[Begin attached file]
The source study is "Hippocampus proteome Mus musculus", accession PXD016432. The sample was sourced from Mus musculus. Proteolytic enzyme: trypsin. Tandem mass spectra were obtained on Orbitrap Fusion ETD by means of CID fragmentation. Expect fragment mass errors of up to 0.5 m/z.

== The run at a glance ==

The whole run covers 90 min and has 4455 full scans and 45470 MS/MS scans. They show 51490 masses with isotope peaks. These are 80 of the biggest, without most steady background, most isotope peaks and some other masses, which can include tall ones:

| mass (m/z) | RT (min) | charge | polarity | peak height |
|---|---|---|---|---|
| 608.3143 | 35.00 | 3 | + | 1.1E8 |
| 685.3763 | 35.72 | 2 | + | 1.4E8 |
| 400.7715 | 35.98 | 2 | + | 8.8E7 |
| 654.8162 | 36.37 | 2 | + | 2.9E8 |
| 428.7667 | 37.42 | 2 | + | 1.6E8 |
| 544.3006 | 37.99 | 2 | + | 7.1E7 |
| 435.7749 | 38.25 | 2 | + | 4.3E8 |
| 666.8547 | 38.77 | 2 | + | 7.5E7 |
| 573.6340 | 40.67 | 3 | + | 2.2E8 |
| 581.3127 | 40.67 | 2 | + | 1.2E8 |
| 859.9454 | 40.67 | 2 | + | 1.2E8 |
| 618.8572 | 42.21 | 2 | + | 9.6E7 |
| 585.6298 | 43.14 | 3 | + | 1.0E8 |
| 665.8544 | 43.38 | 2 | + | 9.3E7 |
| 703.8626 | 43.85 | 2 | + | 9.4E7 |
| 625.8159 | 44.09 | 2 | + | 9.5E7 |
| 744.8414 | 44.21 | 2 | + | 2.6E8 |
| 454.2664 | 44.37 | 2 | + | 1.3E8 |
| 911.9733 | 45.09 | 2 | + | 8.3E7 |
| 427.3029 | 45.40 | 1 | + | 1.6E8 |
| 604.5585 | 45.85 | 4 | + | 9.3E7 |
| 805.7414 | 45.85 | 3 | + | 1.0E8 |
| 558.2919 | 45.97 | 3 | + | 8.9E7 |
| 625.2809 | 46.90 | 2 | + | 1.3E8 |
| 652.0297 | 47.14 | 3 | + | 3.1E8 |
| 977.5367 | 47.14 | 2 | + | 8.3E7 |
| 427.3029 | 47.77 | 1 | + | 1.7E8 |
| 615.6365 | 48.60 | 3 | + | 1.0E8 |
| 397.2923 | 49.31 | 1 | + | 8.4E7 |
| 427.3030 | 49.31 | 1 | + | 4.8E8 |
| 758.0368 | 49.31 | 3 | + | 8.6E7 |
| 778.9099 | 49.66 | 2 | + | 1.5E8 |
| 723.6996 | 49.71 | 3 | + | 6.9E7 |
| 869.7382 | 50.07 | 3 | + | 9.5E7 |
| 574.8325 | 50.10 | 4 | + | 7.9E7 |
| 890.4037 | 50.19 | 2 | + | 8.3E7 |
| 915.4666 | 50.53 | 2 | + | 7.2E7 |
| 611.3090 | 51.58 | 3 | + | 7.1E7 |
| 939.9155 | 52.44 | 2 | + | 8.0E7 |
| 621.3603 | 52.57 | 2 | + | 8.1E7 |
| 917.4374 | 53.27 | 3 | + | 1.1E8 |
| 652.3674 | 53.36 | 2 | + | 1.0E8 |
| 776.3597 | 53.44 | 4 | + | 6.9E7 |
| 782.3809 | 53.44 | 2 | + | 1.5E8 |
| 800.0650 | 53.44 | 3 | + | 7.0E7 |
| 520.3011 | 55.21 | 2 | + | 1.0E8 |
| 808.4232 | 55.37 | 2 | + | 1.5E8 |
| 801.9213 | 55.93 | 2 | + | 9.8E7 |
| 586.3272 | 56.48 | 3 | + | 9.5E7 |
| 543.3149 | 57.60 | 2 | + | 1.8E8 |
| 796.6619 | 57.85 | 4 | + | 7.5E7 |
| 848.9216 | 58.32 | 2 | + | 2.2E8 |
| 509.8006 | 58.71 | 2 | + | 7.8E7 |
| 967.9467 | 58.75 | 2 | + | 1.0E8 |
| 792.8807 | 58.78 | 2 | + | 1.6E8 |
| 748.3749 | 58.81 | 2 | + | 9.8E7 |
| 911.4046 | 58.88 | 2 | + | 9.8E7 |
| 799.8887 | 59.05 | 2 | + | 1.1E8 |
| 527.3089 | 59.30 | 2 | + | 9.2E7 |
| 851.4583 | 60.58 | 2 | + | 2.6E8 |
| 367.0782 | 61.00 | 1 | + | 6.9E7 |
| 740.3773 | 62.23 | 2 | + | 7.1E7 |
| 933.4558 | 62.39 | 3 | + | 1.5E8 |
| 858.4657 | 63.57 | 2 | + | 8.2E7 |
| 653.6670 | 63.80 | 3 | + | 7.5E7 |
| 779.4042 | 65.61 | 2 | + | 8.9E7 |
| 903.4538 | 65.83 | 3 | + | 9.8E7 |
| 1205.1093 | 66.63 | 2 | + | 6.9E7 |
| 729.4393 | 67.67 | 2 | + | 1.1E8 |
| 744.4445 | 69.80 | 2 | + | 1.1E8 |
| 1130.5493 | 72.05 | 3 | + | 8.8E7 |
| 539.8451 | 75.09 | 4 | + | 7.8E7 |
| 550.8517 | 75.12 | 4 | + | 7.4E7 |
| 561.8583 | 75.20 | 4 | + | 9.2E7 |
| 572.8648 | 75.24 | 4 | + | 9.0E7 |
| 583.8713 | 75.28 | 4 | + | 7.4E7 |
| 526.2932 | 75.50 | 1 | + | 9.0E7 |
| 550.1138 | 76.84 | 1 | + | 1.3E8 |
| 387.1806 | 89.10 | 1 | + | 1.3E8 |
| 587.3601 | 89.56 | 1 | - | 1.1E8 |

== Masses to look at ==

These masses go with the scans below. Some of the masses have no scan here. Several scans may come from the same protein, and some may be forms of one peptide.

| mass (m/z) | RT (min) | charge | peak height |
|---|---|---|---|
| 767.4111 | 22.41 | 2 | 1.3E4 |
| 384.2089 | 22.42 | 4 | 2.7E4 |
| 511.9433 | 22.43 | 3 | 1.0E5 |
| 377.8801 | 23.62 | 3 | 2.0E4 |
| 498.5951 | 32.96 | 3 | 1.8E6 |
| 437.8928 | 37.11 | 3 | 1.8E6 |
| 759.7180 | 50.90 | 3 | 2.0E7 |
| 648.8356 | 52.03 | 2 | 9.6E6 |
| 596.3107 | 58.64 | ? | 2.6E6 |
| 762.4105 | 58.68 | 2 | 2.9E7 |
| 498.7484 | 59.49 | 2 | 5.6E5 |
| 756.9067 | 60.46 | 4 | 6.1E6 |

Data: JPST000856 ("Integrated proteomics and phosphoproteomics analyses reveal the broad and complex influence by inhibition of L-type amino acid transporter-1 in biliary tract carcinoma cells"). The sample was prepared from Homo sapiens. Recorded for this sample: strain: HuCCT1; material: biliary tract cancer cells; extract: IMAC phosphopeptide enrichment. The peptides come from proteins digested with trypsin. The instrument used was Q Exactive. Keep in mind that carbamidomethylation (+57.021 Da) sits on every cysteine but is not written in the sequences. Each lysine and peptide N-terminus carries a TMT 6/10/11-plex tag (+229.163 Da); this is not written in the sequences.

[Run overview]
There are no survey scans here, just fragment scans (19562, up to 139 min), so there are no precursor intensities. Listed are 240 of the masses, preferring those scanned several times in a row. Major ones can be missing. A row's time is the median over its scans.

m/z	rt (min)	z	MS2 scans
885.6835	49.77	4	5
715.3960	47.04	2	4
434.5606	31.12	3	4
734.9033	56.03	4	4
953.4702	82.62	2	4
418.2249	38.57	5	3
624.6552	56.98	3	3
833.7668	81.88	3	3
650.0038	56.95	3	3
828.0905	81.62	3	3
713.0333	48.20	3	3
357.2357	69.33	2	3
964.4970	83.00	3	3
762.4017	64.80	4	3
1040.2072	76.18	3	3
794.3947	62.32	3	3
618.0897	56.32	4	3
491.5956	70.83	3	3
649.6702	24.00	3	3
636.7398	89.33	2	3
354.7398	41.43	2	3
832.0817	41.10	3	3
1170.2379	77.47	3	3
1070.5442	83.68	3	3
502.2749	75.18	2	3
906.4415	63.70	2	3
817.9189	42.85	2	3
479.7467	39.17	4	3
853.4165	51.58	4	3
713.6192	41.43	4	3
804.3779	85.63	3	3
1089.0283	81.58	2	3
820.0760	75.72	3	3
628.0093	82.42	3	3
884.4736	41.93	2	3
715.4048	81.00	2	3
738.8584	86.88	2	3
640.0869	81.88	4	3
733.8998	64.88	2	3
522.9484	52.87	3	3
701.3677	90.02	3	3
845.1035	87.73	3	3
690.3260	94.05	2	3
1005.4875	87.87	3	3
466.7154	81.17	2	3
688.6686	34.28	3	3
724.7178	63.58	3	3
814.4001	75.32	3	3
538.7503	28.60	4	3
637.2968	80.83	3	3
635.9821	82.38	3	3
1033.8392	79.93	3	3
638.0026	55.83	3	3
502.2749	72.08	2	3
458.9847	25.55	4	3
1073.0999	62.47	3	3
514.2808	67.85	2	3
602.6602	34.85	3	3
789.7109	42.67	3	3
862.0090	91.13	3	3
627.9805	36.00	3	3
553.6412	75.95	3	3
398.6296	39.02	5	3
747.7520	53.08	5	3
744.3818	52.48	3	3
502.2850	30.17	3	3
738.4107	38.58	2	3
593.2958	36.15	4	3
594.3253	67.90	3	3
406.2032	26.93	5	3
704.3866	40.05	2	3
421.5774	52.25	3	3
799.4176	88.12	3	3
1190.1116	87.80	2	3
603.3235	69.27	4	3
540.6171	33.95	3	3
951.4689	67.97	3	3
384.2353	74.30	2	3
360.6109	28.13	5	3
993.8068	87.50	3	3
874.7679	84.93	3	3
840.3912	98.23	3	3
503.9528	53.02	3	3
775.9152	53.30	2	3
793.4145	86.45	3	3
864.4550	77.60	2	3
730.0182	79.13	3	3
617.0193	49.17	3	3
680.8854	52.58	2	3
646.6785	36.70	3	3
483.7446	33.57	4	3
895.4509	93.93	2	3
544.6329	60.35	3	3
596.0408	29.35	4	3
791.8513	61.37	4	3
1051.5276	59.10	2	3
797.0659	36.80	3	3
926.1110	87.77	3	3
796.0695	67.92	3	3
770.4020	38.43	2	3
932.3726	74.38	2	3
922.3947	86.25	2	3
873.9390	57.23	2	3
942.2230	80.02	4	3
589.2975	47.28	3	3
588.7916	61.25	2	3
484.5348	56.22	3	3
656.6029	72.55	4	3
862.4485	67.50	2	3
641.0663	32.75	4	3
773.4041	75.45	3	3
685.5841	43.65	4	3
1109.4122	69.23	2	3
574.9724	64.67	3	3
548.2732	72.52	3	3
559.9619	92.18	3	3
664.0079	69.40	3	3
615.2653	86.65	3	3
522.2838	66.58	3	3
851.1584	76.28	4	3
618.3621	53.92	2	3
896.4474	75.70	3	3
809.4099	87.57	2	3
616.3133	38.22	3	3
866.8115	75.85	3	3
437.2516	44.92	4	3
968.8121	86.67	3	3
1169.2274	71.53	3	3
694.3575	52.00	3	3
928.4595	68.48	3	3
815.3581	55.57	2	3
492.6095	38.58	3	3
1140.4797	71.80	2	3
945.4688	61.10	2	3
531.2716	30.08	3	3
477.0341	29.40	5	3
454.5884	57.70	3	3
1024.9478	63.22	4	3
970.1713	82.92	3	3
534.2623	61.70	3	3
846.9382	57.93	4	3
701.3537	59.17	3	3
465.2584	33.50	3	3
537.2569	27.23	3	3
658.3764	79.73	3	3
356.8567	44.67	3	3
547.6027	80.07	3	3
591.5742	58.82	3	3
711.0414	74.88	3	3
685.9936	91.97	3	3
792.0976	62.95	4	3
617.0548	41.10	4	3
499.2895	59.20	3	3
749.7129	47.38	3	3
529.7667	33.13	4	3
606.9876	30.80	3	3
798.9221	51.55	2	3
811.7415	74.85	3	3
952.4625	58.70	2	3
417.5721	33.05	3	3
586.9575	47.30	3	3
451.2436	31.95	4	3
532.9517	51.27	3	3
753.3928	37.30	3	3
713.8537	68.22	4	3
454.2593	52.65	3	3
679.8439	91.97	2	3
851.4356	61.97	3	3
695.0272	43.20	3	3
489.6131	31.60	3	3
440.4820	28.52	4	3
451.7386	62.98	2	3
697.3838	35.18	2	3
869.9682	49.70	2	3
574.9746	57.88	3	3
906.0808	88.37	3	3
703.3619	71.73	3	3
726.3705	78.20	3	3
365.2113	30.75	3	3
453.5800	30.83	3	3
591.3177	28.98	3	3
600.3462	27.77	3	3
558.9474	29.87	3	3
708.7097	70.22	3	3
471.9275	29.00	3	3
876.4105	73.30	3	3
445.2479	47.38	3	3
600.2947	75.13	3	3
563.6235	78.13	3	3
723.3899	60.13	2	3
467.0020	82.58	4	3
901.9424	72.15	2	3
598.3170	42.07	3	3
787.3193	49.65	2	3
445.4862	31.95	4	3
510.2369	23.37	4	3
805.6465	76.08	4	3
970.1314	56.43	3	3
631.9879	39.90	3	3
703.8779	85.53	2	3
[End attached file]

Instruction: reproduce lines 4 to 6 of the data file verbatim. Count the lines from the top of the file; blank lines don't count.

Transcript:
| mass (m/z) | RT (min) | charge | polarity | peak height |
|---|---|---|---|---|
| 608.3143 | 35.00 | 3 | + | 1.1E8 |